The best thing that can happen is if you manage to make a game that gets traction and grows a user base that sustains your studio. At that point, update, improve and grow that game, and grow your team organically. Get enough resources so that you can keep your successful game going, and then face the positive problem deciding if your available team members will be involved with port vs. sequel vs. new game. Of those three, porting is rarely the most appealing option...
     
  8. WhiteSponge

    WhiteSponge Well-Known Member

    really informative post from Frand :)

    thanks I learnt from it too
     
  9. gps710

    gps710 New Member

    Sep 28, 2012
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    Rolling Two Dice

    In my experience, there are a lot of apps that have very different experience from a success perspective on iOS and Android. I've seen tons of cases where there is a version on one platform with huge download numbers and a version that is barely off the ground on the other.

    This carries a few implications. First off, you have to meter your expectations. If you have an app that is successful on one platform, don't assume that you will definitely find discovery on the other. Second, your moderately successful app on one platform may to incredibly well on the other. You double your chances of getting featured, and massively increase your total market reach. It is a risk hedging strategy. If Android starts to really pull away from a market share perspective, and you have been exclusively focusing on iOS, you may end up kicking yourself.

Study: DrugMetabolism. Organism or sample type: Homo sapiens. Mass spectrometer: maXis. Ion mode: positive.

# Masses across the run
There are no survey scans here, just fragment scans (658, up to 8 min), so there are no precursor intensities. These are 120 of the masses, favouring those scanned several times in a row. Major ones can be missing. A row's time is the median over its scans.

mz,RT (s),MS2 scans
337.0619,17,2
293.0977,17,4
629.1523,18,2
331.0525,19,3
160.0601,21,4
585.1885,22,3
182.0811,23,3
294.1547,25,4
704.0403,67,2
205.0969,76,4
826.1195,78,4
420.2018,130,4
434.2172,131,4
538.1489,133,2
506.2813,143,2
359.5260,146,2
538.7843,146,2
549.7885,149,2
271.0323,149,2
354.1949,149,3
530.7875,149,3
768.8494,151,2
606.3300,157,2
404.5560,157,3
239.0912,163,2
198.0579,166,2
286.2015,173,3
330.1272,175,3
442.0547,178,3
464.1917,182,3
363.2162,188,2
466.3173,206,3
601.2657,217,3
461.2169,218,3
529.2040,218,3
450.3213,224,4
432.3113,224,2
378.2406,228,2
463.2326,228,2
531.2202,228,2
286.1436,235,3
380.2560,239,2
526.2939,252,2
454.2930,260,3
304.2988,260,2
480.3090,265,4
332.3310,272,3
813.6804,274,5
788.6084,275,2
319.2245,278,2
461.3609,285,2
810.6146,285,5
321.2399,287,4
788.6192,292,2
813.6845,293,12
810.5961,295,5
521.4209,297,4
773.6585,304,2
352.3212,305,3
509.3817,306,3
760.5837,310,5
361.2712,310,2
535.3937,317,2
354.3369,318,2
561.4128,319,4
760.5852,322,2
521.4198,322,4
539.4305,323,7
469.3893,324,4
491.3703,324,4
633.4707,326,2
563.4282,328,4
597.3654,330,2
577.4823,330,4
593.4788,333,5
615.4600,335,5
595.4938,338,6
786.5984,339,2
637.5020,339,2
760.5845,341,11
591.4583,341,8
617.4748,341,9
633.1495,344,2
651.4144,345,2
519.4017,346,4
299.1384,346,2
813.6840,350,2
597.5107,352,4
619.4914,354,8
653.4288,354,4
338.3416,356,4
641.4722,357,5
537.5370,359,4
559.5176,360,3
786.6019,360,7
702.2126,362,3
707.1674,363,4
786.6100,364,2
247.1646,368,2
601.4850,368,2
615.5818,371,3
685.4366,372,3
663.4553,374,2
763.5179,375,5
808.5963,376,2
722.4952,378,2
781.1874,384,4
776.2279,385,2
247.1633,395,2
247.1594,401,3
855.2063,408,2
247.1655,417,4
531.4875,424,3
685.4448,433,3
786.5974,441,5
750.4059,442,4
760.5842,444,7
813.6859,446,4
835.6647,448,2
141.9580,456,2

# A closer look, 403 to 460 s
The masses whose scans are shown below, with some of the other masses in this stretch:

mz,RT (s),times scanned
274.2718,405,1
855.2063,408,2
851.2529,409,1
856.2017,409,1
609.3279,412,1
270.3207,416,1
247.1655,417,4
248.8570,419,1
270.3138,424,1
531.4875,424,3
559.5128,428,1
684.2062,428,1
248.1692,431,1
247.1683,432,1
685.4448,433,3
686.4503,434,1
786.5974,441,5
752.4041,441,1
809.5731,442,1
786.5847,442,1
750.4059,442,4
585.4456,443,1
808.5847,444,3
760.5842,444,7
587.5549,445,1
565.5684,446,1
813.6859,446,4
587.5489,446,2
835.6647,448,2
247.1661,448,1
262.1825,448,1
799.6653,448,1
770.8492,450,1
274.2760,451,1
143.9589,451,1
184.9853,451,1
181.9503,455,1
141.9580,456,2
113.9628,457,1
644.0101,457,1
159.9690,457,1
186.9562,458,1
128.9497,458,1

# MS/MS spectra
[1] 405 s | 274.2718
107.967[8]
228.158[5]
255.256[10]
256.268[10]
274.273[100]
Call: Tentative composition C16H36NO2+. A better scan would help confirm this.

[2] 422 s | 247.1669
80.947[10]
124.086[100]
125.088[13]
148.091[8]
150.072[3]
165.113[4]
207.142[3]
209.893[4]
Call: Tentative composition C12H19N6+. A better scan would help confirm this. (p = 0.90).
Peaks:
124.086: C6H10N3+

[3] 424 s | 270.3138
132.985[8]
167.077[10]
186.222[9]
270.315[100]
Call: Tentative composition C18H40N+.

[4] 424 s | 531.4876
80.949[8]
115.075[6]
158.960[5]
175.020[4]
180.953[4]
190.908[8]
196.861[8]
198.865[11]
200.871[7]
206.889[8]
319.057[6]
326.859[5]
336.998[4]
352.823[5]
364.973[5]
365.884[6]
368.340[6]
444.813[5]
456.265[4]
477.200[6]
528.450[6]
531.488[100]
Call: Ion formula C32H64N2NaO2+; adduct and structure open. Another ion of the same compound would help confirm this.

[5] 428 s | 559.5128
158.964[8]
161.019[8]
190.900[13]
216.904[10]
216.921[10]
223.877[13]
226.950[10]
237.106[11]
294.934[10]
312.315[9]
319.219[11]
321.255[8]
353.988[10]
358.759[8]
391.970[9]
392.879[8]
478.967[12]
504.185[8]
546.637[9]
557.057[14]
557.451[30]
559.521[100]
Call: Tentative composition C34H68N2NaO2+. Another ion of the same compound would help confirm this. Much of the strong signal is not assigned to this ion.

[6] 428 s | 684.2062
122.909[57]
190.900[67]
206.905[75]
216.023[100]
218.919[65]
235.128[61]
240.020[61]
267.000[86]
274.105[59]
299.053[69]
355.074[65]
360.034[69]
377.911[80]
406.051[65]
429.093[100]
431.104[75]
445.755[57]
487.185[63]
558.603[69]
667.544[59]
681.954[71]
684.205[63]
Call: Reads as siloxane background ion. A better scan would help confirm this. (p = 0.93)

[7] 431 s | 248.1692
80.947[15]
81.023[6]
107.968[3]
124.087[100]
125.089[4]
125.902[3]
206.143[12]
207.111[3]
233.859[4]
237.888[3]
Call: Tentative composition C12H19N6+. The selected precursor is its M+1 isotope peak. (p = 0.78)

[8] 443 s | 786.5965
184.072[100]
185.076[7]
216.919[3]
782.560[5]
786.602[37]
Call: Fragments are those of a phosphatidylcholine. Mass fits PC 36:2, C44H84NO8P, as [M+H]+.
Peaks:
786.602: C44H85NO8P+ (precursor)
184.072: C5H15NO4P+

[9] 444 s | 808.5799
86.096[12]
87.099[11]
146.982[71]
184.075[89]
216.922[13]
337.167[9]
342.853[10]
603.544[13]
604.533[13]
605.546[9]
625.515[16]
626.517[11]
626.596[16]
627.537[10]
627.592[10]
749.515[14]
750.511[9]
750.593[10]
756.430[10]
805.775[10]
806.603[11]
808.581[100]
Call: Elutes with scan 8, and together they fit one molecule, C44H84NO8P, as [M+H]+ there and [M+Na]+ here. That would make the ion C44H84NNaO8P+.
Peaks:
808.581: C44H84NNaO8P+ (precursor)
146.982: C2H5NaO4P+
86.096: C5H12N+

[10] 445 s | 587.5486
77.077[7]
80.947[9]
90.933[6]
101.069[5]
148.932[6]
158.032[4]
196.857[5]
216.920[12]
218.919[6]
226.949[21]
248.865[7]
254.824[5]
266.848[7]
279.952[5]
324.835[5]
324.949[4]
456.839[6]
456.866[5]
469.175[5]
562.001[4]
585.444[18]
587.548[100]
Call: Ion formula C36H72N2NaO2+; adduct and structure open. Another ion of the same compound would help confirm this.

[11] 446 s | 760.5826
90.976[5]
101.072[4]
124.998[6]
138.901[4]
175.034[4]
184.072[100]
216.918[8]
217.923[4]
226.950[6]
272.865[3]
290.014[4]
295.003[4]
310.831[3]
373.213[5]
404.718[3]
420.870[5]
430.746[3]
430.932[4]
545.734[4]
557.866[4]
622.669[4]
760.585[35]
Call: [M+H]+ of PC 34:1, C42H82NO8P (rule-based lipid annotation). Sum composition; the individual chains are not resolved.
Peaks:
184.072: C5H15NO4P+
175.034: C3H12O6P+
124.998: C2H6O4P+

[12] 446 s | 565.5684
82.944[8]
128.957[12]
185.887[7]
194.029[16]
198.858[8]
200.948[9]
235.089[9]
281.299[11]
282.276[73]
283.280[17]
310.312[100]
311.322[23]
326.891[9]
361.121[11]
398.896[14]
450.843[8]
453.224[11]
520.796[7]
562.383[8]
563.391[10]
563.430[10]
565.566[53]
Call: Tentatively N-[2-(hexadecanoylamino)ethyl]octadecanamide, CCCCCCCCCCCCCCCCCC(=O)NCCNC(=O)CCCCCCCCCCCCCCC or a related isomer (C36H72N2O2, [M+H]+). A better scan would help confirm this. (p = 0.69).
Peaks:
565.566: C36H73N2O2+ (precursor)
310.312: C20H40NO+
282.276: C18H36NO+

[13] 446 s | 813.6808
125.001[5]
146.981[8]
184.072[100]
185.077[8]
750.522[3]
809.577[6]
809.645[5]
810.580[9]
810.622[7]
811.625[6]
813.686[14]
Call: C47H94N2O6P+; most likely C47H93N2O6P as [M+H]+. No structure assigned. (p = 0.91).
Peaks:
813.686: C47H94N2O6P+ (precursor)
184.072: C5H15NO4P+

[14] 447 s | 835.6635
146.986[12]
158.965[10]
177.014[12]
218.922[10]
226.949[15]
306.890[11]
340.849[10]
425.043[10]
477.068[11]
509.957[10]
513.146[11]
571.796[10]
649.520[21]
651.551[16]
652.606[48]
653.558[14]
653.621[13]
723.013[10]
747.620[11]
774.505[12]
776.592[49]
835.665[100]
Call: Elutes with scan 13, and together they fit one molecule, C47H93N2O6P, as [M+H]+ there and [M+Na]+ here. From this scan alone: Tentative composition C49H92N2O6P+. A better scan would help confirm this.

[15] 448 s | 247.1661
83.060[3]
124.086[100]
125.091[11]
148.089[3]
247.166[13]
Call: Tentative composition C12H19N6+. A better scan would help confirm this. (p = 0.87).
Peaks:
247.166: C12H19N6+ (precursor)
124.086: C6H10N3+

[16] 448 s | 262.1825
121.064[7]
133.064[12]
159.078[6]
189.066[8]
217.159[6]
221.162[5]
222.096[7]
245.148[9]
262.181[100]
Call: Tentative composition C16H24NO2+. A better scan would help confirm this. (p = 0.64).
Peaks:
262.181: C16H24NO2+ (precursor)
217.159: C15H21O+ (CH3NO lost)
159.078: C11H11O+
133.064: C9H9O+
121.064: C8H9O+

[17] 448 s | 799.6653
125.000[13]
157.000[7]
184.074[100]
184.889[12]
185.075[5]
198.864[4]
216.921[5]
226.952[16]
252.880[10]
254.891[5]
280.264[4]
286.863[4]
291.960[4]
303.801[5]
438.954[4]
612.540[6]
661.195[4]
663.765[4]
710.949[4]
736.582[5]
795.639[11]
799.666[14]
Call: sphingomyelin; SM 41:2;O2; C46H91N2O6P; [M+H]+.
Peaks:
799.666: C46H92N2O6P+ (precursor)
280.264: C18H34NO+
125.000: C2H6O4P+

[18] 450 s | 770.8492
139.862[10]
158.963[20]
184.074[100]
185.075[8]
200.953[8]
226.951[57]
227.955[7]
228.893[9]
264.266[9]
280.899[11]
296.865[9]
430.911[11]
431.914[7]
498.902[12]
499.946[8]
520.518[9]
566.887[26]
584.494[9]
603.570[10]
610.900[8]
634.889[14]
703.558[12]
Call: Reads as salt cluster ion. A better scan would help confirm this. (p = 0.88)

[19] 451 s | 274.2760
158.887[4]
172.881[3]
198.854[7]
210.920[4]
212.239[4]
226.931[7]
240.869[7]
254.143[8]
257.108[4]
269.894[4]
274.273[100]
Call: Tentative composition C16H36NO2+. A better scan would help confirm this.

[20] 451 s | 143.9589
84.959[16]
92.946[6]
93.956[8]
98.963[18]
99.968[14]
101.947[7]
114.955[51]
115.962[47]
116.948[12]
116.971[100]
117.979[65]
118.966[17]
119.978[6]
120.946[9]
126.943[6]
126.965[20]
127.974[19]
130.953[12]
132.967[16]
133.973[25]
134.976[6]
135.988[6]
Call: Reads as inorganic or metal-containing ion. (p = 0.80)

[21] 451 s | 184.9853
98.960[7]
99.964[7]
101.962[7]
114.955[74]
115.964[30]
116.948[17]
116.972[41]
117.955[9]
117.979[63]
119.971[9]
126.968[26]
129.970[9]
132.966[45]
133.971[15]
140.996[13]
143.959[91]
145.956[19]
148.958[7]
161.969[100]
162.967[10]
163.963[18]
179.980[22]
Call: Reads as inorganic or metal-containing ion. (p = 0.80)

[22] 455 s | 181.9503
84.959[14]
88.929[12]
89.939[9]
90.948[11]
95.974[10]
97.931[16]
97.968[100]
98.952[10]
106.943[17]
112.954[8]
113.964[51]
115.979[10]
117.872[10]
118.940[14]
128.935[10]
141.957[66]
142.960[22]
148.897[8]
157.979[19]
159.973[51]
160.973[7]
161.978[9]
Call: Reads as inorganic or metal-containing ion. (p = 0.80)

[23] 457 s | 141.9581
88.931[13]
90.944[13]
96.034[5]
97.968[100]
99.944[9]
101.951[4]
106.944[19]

10. Zenout

    Zenout Well-Known Member

    Excellent thoughts which have me thinking differently. My code is all C++, I'm just going to release on whatever is available. This will come down to which devices the testers own.

    I'm not so sure about Android still as the market is fragmented. Would prefer a publisher on that platform. Apart from that I for one have decided to continue self-publishing. Survival is the minimum for my expectations, which is actually quite a high expectation.
     
  11. unexpect3rd

    unexpect3rd Well-Known Member

    Dec 7, 2011
    369
    2
    18
    Mobile Game Developer (Fulltime as well as indie)
    Singapore
    once again, thank you @Frand, very insightful. I will have to read it couple more times to digest it. You should consider writing a blog post on Gamasutra regarding this matter, it could raise some worthy discussions.
     
  12. mobile1up

    mobile1up Well-Known Member

    Nov 6, 2008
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    Technical Director
    Munich, Germany
    the best time to go multi-platform is to make a decision before you even start writing apps.

    choose a language that can be used on multiple platforms (objective C - is not one of these languages), the better are C or C++. you can bridge C/C++ with objective-C, java et al.. so, this is the natural choice.